Tuesday, October 20, 2009



19th October, 2009

By Cyprian Musoke
and Milton Olupot

THE Sudanese government has dispatched two junior ministers to attend the AU heads of state summit on refugees, returnees and internally-displaced persons, Sudan state media reported yesterday.

Sudan’s official news agency, SUNA, said state minister at the interior ministry, Abbas Goma’a, and the refugee commissioner, Mohamed Ahmed Al-Agbash, will represent Sudan at the summit.

A new controversy erupted last week after President Yoweri Museveni said he had invited Sudanese president Omar el-Bashir to attend the summit.

Bashir is wanted by the International Criminal Court (ICC) for war crimes and crimes against humanity he allegedly committed in the western Darfur region.

“We invited him. He is a head of state of an Africa country and we invited him,” Museveni told the media last week.

He reiterated his position that the African Union had appointed its own probe team, led by former South African President Thabo Mbeki, to look into the allegations.

“When the ICC warrant came out, our position in the African Security Committee was: let us not condemn Bashir and let us not condone him. But let us do our own investigation.”

Museveni assured Bashir that he would be safe from arrest if he visited Uganda.
Amnesty International criticised the remarks and called on Uganda to respect its international obligations under the Rome Statute.

“Uganda as a state party to the treaty establishing the ICC is obliged to cooperate with the court and “arrest and surrender anyone named in an arrest warrant to the ICC,” said the human rights group in a statement on Friday.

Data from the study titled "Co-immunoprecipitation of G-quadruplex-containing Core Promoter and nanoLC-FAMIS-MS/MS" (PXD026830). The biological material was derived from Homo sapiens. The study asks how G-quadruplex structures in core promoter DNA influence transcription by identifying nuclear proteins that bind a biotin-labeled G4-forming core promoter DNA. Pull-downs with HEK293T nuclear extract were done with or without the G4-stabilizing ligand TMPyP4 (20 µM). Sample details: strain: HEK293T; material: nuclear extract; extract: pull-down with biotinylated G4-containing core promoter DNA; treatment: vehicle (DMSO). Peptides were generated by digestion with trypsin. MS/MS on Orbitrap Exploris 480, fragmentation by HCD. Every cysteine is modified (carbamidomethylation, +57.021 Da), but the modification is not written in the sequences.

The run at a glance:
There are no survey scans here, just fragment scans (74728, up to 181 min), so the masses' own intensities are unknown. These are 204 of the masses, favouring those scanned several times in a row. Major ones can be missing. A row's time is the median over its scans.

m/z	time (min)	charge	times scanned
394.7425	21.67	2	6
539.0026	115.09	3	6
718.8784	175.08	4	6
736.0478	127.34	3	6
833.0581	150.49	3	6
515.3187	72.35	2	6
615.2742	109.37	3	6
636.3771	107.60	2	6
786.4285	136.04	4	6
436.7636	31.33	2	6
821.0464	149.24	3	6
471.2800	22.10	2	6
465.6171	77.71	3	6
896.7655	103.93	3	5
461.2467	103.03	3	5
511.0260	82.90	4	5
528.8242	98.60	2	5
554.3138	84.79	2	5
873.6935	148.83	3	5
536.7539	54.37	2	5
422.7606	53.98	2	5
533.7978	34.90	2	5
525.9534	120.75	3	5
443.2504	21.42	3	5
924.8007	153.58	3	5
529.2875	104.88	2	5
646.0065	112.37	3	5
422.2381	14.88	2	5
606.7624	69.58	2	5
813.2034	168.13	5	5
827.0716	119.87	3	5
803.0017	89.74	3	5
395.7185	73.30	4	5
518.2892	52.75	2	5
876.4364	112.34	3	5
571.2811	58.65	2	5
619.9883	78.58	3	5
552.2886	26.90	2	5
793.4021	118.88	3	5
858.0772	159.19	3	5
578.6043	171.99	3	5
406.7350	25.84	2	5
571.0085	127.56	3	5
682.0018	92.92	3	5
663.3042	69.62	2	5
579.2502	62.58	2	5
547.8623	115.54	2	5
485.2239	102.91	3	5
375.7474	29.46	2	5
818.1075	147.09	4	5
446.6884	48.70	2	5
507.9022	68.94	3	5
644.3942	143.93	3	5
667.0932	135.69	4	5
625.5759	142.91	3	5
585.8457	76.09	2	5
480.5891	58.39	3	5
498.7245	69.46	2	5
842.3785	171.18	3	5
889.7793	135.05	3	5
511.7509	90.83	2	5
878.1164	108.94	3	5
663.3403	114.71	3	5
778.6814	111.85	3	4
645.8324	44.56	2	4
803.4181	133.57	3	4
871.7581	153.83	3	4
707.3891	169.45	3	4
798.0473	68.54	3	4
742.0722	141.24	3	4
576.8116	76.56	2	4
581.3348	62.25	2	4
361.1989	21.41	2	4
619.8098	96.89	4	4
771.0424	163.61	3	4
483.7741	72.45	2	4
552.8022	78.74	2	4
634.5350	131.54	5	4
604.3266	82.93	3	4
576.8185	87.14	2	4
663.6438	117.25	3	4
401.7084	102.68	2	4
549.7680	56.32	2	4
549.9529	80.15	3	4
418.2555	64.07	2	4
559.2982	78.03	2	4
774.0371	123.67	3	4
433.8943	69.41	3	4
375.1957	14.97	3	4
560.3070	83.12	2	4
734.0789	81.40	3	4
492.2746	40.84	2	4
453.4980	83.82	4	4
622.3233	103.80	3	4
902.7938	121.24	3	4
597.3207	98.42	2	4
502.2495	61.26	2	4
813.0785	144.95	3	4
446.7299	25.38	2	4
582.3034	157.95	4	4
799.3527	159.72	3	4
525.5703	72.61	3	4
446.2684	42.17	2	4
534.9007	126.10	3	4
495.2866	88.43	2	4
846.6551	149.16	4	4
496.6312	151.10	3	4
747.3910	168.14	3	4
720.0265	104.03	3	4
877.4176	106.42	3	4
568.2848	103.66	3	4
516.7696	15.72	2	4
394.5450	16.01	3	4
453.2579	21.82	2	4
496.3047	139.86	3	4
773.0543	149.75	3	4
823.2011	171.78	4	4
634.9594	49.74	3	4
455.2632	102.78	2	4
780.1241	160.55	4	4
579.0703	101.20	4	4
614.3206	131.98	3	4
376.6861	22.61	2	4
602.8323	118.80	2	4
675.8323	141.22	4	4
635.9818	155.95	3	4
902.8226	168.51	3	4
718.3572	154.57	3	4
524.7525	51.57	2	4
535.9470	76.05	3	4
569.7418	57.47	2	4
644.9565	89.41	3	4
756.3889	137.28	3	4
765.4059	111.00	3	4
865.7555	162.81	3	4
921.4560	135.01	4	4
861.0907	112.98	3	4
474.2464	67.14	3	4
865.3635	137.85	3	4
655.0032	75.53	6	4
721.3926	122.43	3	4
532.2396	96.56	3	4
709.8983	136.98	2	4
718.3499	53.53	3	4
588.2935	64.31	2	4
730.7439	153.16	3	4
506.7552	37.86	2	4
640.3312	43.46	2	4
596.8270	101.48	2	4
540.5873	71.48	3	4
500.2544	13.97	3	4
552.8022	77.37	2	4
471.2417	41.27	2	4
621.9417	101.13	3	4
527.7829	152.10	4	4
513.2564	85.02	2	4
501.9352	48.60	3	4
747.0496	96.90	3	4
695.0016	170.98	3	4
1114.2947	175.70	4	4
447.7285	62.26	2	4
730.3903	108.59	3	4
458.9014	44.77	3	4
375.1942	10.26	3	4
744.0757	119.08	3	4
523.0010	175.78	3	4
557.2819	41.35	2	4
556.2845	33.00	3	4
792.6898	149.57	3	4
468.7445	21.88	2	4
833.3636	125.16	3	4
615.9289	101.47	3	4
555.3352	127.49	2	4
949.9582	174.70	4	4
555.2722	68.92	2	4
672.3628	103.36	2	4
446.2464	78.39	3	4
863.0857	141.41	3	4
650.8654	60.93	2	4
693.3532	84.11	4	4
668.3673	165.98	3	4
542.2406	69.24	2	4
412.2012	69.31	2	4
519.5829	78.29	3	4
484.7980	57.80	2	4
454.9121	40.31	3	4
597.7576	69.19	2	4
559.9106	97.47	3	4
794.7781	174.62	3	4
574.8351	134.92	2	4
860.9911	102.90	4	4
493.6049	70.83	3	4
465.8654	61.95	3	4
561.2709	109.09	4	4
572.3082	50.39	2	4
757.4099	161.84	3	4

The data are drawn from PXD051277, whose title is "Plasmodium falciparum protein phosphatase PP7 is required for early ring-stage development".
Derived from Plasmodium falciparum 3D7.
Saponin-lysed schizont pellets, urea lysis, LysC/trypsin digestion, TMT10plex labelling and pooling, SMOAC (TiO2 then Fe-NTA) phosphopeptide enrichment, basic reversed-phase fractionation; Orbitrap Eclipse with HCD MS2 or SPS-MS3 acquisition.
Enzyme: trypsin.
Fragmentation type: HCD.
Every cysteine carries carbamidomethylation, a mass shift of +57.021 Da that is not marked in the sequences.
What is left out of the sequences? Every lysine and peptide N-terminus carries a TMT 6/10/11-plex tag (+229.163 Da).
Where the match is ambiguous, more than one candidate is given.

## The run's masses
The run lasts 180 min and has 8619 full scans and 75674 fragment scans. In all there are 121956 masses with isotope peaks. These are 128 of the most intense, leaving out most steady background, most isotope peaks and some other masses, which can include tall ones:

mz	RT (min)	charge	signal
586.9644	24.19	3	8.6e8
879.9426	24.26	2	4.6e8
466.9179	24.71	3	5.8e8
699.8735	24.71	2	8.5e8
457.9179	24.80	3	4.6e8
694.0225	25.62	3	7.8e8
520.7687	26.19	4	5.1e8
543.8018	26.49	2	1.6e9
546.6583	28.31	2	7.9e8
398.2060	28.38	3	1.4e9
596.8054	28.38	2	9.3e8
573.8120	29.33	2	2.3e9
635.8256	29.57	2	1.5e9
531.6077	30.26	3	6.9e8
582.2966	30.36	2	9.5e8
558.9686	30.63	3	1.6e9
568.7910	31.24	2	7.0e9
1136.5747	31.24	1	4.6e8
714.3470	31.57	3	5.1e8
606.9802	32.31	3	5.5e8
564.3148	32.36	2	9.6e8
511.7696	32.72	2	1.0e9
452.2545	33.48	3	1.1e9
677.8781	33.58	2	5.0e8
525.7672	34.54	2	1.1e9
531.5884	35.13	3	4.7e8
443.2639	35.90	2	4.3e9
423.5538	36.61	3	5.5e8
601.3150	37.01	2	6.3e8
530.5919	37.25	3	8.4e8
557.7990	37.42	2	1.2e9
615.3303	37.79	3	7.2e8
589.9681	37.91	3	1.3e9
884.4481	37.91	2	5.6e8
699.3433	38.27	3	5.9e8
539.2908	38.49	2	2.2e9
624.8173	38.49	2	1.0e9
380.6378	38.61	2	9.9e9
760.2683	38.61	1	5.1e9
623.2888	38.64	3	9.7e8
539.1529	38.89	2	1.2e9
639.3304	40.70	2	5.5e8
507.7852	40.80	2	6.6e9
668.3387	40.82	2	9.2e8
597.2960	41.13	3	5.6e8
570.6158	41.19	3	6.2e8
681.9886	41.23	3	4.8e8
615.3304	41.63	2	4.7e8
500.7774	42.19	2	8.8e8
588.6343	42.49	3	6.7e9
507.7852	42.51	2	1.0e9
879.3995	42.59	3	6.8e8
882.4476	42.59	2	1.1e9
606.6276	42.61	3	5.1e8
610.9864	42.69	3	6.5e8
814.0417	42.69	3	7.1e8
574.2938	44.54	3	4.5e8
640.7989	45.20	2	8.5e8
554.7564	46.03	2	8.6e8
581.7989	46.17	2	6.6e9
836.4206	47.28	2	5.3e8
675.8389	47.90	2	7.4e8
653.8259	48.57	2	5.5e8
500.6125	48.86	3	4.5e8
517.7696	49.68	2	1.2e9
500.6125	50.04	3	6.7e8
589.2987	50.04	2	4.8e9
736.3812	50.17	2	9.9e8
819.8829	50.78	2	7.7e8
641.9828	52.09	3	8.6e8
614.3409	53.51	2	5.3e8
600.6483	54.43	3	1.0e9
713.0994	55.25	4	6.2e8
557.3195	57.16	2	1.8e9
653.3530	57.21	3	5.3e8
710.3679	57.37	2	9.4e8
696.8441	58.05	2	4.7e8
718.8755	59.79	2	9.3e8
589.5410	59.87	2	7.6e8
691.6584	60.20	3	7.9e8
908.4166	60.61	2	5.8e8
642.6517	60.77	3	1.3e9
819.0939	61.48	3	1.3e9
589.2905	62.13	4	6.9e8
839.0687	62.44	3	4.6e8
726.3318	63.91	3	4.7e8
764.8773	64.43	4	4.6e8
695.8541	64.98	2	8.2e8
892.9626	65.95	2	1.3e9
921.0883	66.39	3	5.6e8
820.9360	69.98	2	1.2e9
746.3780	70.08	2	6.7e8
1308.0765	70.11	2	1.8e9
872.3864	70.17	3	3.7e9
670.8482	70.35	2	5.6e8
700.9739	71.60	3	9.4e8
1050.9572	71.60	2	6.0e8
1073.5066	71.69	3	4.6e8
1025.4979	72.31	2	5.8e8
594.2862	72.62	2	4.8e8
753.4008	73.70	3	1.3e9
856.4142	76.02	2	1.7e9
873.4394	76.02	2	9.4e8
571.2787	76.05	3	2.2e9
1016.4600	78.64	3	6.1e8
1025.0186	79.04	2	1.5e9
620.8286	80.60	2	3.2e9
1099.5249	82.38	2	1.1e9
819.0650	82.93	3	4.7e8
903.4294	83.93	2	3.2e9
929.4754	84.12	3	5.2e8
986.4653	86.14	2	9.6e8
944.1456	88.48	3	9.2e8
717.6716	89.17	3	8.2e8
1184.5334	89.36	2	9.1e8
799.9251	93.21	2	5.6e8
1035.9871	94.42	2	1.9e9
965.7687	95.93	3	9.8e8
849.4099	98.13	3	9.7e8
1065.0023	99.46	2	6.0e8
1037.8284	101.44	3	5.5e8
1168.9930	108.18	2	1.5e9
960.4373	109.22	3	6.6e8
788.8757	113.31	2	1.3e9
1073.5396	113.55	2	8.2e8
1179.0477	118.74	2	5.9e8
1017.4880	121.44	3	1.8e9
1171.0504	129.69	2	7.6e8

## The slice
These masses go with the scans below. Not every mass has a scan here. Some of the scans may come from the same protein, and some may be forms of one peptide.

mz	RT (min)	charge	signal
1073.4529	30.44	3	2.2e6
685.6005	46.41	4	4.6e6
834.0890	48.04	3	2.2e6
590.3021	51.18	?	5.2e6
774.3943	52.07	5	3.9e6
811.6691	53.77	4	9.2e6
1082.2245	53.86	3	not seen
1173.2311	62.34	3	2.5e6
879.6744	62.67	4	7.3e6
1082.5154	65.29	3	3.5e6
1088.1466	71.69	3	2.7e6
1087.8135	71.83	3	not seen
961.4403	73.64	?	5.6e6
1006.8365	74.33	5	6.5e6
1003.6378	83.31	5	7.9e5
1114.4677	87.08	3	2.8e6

“If it fails to do so, the ICC can refer this clear violation of Uganda’s obligations to the Assembly of States Parties, the ICC oversight body.”

Since the ICC issued the arrest warrant on March 4, Bashir has visited seven states - Eritrea, Egypt, Libya, Qatar, Saudi Arabia, Ethiopia and Zimbabwe - none of which are parties to the ICC treaty.

This was the second time Uganda extended an invitation to the Sudanese president to take a part in a conference held on its territory.

In July, Uganda backtracked on an invitation it sent to Bashir for the Smart Partnership Dialogue conference and asked Sudan to send another official instead to avoid a ‘diplomatic incident’.

State minister for international affairs Henry Okello Oryem was quoted saying Bashir would be arrested if he came. Despite a phone call from Museveni to Bashir apologising for the statement, Khartoum expressed fury at Kampala.

It demanded the sacking of Okello Oryem and accused Uganda of breaching the AU resolution made in July which urged African countries not to cooperate with the ICC in enforcing the arrest warrant.

Despite the AU resolution, several states, including Botswana and South Africa, have said they would arrest Bashir if he entered their countries.

Meanwhile, the summit opened yesterday in Munyonyo, Kampala with a call on African leaders to address the causes of refugees. Addressing the executive council, political affairs commissioner Julia Dolly Joiner said displacement of people cannot be resolved by humanitarian aid alone.

“Improvements in governance, rapid economic development, more appropriate food security strategies and a whole range of actions will ensure that many of the root causes of displacement are addressed.”

Premier Apolo Nsibambi, who opened the session, said more than half a century after independence, the continent was still home to the largest number of refugees and internally displaced persons, amounting to 17 million.

“The inability to protect, assist and find timely resolutions to the problems that created these displacement situations is posing a major threat to Africa’s development.”

He said more than 2.5 million Ugandans fled their homes at the peak of the LRA rebellion in 2002, of whom 2.1 million have returned home.

“There is need to redouble efforts towards making conditions of places where IDPs return conducive and attractive as Uganda has done through the development of an IDP policy, a Refugees Act and a recovery framework.”

AU commission deputy chair Zainab Bangora said being a refugee is one of the most humiliating experiences in life.

“It takes out the very dignity you have as a human being. Africa cannot address the millennium development goals without taking into consideration its human resource problem,” he said.